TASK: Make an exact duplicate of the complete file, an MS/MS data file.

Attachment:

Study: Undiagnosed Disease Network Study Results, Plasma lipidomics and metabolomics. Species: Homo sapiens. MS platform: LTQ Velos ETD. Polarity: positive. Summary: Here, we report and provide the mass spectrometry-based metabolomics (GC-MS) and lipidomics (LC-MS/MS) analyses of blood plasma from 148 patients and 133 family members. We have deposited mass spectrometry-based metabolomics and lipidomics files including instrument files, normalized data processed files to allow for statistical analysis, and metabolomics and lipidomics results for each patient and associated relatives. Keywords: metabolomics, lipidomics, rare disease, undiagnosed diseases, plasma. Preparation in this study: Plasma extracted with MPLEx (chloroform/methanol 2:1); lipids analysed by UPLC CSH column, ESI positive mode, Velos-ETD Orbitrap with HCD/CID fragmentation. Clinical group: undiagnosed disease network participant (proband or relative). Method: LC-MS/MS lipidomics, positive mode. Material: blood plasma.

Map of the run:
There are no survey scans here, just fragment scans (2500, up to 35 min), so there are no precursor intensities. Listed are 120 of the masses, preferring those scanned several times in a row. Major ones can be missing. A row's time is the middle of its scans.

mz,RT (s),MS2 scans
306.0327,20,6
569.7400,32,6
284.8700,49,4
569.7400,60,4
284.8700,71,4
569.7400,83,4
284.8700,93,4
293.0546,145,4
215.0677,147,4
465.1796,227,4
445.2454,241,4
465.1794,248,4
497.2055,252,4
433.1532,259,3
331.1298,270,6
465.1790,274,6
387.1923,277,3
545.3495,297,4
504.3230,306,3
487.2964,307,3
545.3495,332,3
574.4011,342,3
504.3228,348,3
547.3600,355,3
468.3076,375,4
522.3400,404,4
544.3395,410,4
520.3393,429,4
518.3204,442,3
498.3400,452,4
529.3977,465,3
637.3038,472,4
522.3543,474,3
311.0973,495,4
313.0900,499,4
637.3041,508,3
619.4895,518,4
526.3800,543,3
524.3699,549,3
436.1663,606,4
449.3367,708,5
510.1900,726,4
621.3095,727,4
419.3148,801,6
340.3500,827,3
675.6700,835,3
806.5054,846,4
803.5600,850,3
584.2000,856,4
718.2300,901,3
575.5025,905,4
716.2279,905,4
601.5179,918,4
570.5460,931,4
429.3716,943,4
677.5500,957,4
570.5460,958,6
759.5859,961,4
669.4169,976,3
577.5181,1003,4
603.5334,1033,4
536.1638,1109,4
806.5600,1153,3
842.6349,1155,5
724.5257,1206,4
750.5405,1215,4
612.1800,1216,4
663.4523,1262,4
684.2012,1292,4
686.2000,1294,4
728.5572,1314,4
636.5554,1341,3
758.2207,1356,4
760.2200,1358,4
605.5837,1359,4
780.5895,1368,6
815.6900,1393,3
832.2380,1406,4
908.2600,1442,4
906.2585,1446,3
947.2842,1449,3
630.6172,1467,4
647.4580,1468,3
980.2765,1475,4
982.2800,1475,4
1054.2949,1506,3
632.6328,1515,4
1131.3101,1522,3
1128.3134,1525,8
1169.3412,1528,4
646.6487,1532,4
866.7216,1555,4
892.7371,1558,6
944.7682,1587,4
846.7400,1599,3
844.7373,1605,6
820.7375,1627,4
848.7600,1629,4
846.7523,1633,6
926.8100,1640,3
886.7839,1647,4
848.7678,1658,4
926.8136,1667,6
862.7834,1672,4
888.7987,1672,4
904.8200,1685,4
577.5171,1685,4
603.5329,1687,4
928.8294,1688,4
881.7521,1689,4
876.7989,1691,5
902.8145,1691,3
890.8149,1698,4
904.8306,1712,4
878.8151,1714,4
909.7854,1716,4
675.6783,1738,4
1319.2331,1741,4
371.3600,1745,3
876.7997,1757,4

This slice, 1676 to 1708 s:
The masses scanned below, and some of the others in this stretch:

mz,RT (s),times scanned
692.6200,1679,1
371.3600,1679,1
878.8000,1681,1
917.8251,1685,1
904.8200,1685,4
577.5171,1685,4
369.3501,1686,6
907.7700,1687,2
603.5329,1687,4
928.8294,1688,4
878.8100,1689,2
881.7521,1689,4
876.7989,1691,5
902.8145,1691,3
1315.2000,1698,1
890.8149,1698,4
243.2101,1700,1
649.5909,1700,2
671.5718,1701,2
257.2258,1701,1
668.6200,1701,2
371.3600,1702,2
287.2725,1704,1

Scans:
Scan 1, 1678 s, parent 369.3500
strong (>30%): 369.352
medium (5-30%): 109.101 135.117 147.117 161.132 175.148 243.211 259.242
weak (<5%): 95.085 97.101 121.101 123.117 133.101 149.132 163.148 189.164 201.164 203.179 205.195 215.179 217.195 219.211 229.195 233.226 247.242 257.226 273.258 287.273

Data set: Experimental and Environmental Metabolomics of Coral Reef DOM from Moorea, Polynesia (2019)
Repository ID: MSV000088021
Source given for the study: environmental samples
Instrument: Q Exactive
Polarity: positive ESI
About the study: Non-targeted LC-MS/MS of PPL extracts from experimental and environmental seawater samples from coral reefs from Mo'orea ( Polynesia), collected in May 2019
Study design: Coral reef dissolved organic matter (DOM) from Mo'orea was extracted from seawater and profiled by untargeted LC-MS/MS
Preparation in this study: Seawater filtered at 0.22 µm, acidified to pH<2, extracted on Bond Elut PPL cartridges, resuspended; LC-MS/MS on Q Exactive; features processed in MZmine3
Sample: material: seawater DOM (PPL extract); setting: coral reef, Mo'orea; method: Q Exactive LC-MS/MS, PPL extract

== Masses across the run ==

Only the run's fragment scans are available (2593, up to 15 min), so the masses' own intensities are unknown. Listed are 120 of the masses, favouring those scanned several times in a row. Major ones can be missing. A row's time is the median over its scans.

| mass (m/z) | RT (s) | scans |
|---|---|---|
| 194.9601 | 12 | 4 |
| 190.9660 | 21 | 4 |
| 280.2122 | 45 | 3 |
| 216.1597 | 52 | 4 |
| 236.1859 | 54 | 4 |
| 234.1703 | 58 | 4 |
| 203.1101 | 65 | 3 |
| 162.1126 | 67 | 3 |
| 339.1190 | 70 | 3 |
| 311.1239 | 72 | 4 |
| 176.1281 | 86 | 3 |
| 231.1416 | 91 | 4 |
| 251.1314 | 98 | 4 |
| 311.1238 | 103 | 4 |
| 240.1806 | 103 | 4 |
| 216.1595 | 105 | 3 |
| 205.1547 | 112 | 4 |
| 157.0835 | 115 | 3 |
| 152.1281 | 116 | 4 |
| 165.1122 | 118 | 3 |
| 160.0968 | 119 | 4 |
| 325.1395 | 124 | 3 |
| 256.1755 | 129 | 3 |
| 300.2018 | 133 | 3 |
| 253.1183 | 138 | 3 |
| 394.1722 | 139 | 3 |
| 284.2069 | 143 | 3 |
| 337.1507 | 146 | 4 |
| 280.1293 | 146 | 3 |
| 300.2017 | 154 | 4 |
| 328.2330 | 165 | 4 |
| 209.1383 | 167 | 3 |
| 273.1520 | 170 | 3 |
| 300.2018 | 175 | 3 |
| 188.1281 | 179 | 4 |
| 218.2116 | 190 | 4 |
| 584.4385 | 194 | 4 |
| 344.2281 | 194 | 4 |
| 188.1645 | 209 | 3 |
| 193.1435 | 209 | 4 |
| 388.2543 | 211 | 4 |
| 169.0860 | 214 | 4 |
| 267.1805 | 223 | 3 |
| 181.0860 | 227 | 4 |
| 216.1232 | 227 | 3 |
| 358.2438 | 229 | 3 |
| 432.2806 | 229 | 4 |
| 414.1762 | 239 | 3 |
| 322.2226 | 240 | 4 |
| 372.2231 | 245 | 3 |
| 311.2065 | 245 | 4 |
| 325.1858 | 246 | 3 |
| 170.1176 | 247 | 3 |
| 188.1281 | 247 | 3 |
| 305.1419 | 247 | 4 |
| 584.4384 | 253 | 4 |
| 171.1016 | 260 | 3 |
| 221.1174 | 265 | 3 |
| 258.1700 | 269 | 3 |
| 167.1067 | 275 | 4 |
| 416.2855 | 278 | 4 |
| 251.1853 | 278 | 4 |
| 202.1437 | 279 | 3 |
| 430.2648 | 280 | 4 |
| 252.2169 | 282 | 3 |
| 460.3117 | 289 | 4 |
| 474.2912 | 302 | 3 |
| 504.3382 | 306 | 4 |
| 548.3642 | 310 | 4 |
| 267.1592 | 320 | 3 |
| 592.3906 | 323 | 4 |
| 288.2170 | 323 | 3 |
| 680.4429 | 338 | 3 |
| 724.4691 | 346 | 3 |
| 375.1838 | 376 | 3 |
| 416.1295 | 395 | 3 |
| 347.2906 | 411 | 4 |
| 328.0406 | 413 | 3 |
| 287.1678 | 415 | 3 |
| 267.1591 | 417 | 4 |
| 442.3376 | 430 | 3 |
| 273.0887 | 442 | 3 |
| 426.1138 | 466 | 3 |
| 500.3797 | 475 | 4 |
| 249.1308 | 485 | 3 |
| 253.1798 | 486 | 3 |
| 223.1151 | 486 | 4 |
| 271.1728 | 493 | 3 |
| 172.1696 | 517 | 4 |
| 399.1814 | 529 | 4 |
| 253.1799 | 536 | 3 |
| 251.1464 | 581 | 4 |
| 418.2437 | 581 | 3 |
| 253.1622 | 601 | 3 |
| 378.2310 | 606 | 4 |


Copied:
Study: Undiagnosed Disease Network Study Results, Plasma lipidomics and metabolomics. Species: Homo sapiens. MS platform: LTQ Velos ETD. Polarity: positive. Summary: Here, we report and provide the mass spectrometry-based metabolomics (GC-MS) and lipidomics (LC-MS/MS) analyses of blood plasma from 148 patients and 133 family members. We have deposited mass spectrometry-based metabolomics and lipidomics files including instrument files, normalized data processed files to allow for statistical analysis, and metabolomics and lipidomics results for each patient and associated relatives. Keywords: metabolomics, lipidomics, rare disease, undiagnosed diseases, plasma. Preparation in this study: Plasma extracted with MPLEx (chloroform/methanol 2:1); lipids analysed by UPLC CSH column, ESI positive mode, Velos-ETD Orbitrap with HCD/CID fragmentation. Clinical group: undiagnosed disease network participant (proband or relative). Method: LC-MS/MS lipidomics, positive mode. Material: blood plasma.

Map of the run:
There are no survey scans here, just fragment scans (2500, up to 35 min), so there are no precursor intensities. Listed are 120 of the masses, preferring those scanned several times in a row. Major ones can be missing. A row's time is the middle of its scans.

mz,RT (s),MS2 scans
306.0327,20,6
569.7400,32,6
284.8700,49,4
569.7400,60,4
284.8700,71,4
569.7400,83,4
284.8700,93,4
293.0546,145,4
215.0677,147,4
465.1796,227,4
445.2454,241,4
465.1794,248,4
497.2055,252,4
433.1532,259,3
331.1298,270,6
465.1790,274,6
387.1923,277,3
545.3495,297,4
504.3230,306,3
487.2964,307,3
545.3495,332,3
574.4011,342,3
504.3228,348,3
547.3600,355,3
468.3076,375,4
522.3400,404,4
544.3395,410,4
520.3393,429,4
518.3204,442,3
498.3400,452,4
529.3977,465,3
637.3038,472,4
522.3543,474,3
311.0973,495,4
313.0900,499,4
637.3041,508,3
619.4895,518,4
526.3800,543,3
524.3699,549,3
436.1663,606,4
449.3367,708,5
510.1900,726,4
621.3095,727,4
419.3148,801,6
340.3500,827,3
675.6700,835,3
806.5054,846,4
803.5600,850,3
584.2000,856,4
718.2300,901,3
575.5025,905,4
716.2279,905,4
601.5179,918,4
570.5460,931,4
429.3716,943,4
677.5500,957,4
570.5460,958,6
759.5859,961,4
669.4169,976,3
577.5181,1003,4
603.5334,1033,4
536.1638,1109,4
806.5600,1153,3
842.6349,1155,5
724.5257,1206,4
750.5405,1215,4
612.1800,1216,4
663.4523,1262,4
684.2012,1292,4
686.2000,1294,4
728.5572,1314,4
636.5554,1341,3
758.2207,1356,4
760.2200,1358,4
605.5837,1359,4
780.5895,1368,6
815.6900,1393,3
832.2380,1406,4
908.2600,1442,4
906.2585,1446,3
947.2842,1449,3
630.6172,1467,4
647.4580,1468,3
980.2765,1475,4
982.2800,1475,4
1054.2949,1506,3
632.6328,1515,4
1131.3101,1522,3
1128.3134,1525,8
1169.3412,1528,4
646.6487,1532,4
866.7216,1555,4
892.7371,1558,6
944.7682,1587,4
846.7400,1599,3
844.7373,1605,6
820.7375,1627,4
848.7600,1629,4
846.7523,1633,6
926.8100,1640,3
886.7839,1647,4
848.7678,1658,4
926.8136,1667,6
862.7834,1672,4
888.7987,1672,4
904.8200,1685,4
577.5171,1685,4
603.5329,1687,4
928.8294,1688,4
881.7521,1689,4
876.7989,1691,5
902.8145,1691,3
890.8149,1698,4
904.8306,1712,4
878.8151,1714,4
909.7854,1716,4
675.6783,1738,4
1319.2331,1741,4
371.3600,1745,3
876.7997,1757,4

This slice, 1676 to 1708 s:
The masses scanned below, and some of the others in this stretch:

mz,RT (s),times scanned
692.6200,1679,1
371.3600,1679,1
878.8000,1681,1
917.8251,1685,1
904.8200,1685,4
577.5171,1685,4
369.3501,1686,6
907.7700,1687,2
603.5329,1687,4
928.8294,1688,4
878.8100,1689,2
881.7521,1689,4
876.7989,1691,5
902.8145,1691,3
1315.2000,1698,1
890.8149,1698,4
243.2101,1700,1
649.5909,1700,2
671.5718,1701,2
257.2258,1701,1
668.6200,1701,2
371.3600,1702,2
287.2725,1704,1

Scans:
Scan 1, 1678 s, parent 369.3500
strong (>30%): 369.352
medium (5-30%): 109.101 135.117 147.117 161.132 175.148 243.211 259.242
weak (<5%): 95.085 97.101 121.101 123.117 133.101 149.132 163.148 189.164 201.164 203.179 205.195 215.179 217.195 219.211 229.195 233.226 247.242 257.226 273.258 287.273

Data set: Experimental and Environmental Metabolomics of Coral Reef DOM from Moorea, Polynesia (2019)
Repository ID: MSV000088021
Source given for the study: environmental samples
Instrument: Q Exactive
Polarity: positive ESI
About the study: Non-targeted LC-MS/MS of PPL extracts from experimental and environmental seawater samples from coral reefs from Mo'orea ( Polynesia), collected in May 2019
Study design: Coral reef dissolved organic matter (DOM) from Mo'orea was extracted from seawater and profiled by untargeted LC-MS/MS
Preparation in this study: Seawater filtered at 0.22 µm, acidified to pH<2, extracted on Bond Elut PPL cartridges, resuspended; LC-MS/MS on Q Exactive; features processed in MZmine3
Sample: material: seawater DOM (PPL extract); setting: coral reef, Mo'orea; method: Q Exactive LC-MS/MS, PPL extract

== Masses across the run ==

Only the run's fragment scans are available (2593, up to 15 min), so the masses' own intensities are unknown. Listed are 120 of the masses, favouring those scanned several times in a row. Major ones can be missing. A row's time is the median over its scans.

| mass (m/z) | RT (s) | scans |
|---|---|---|
| 194.9601 | 12 | 4 |
| 190.9660 | 21 | 4 |
| 280.2122 | 45 | 3 |
| 216.1597 | 52 | 4 |
| 236.1859 | 54 | 4 |
| 234.1703 | 58 | 4 |
| 203.1101 | 65 | 3 |
| 162.1126 | 67 | 3 |
| 339.1190 | 70 | 3 |
| 311.1239 | 72 | 4 |
| 176.1281 | 86 | 3 |
| 231.1416 | 91 | 4 |
| 251.1314 | 98 | 4 |
| 311.1238 | 103 | 4 |
| 240.1806 | 103 | 4 |
| 216.1595 | 105 | 3 |
| 205.1547 | 112 | 4 |
| 157.0835 | 115 | 3 |
| 152.1281 | 116 | 4 |
| 165.1122 | 118 | 3 |
| 160.0968 | 119 | 4 |
| 325.1395 | 124 | 3 |
| 256.1755 | 129 | 3 |
| 300.2018 | 133 | 3 |
| 253.1183 | 138 | 3 |
| 394.1722 | 139 | 3 |
| 284.2069 | 143 | 3 |
| 337.1507 | 146 | 4 |
| 280.1293 | 146 | 3 |
| 300.2017 | 154 | 4 |
| 328.2330 | 165 | 4 |
| 209.1383 | 167 | 3 |
| 273.1520 | 170 | 3 |
| 300.2018 | 175 | 3 |
| 188.1281 | 179 | 4 |
| 218.2116 | 190 | 4 |
| 584.4385 | 194 | 4 |
| 344.2281 | 194 | 4 |
| 188.1645 | 209 | 3 |
| 193.1435 | 209 | 4 |
| 388.2543 | 211 | 4 |
| 169.0860 | 214 | 4 |
| 267.1805 | 223 | 3 |
| 181.0860 | 227 | 4 |
| 216.1232 | 227 | 3 |
| 358.2438 | 229 | 3 |
| 432.2806 | 229 | 4 |
| 414.1762 | 239 | 3 |
| 322.2226 | 240 | 4 |
| 372.2231 | 245 | 3 |
| 311.2065 | 245 | 4 |
| 325.1858 | 246 | 3 |
| 170.1176 | 247 | 3 |
| 188.1281 | 247 | 3 |
| 305.1419 | 247 | 4 |
| 584.4384 | 253 | 4 |
| 171.1016 | 260 | 3 |
| 221.1174 | 265 | 3 |
| 258.1700 | 269 | 3 |
| 167.1067 | 275 | 4 |
| 416.2855 | 278 | 4 |
| 251.1853 | 278 | 4 |
| 202.1437 | 279 | 3 |
| 430.2648 | 280 | 4 |
| 252.2169 | 282 | 3 |
| 460.3117 | 289 | 4 |
| 474.2912 | 302 | 3 |
| 504.3382 | 306 | 4 |
| 548.3642 | 310 | 4 |
| 267.1592 | 320 | 3 |
| 592.3906 | 323 | 4 |
| 288.2170 | 323 | 3 |
| 680.4429 | 338 | 3 |
| 724.4691 | 346 | 3 |
| 375.1838 | 376 | 3 |
| 416.1295 | 395 | 3 |
| 347.2906 | 411 | 4 |
| 328.0406 | 413 | 3 |
| 287.1678 | 415 | 3 |
| 267.1591 | 417 | 4 |
| 442.3376 | 430 | 3 |
| 273.0887 | 442 | 3 |
| 426.1138 | 466 | 3 |
| 500.3797 | 475 | 4 |
| 249.1308 | 485 | 3 |
| 253.1798 | 486 | 3 |
| 223.1151 | 486 | 4 |
| 271.1728 | 493 | 3 |
| 172.1696 | 517 | 4 |
| 399.1814 | 529 | 4 |
| 253.1799 | 536 | 3 |
| 251.1464 | 581 | 4 |
| 418.2437 | 581 | 3 |
| 253.1622 | 601 | 3 |
| 378.2310 | 606 | 4 |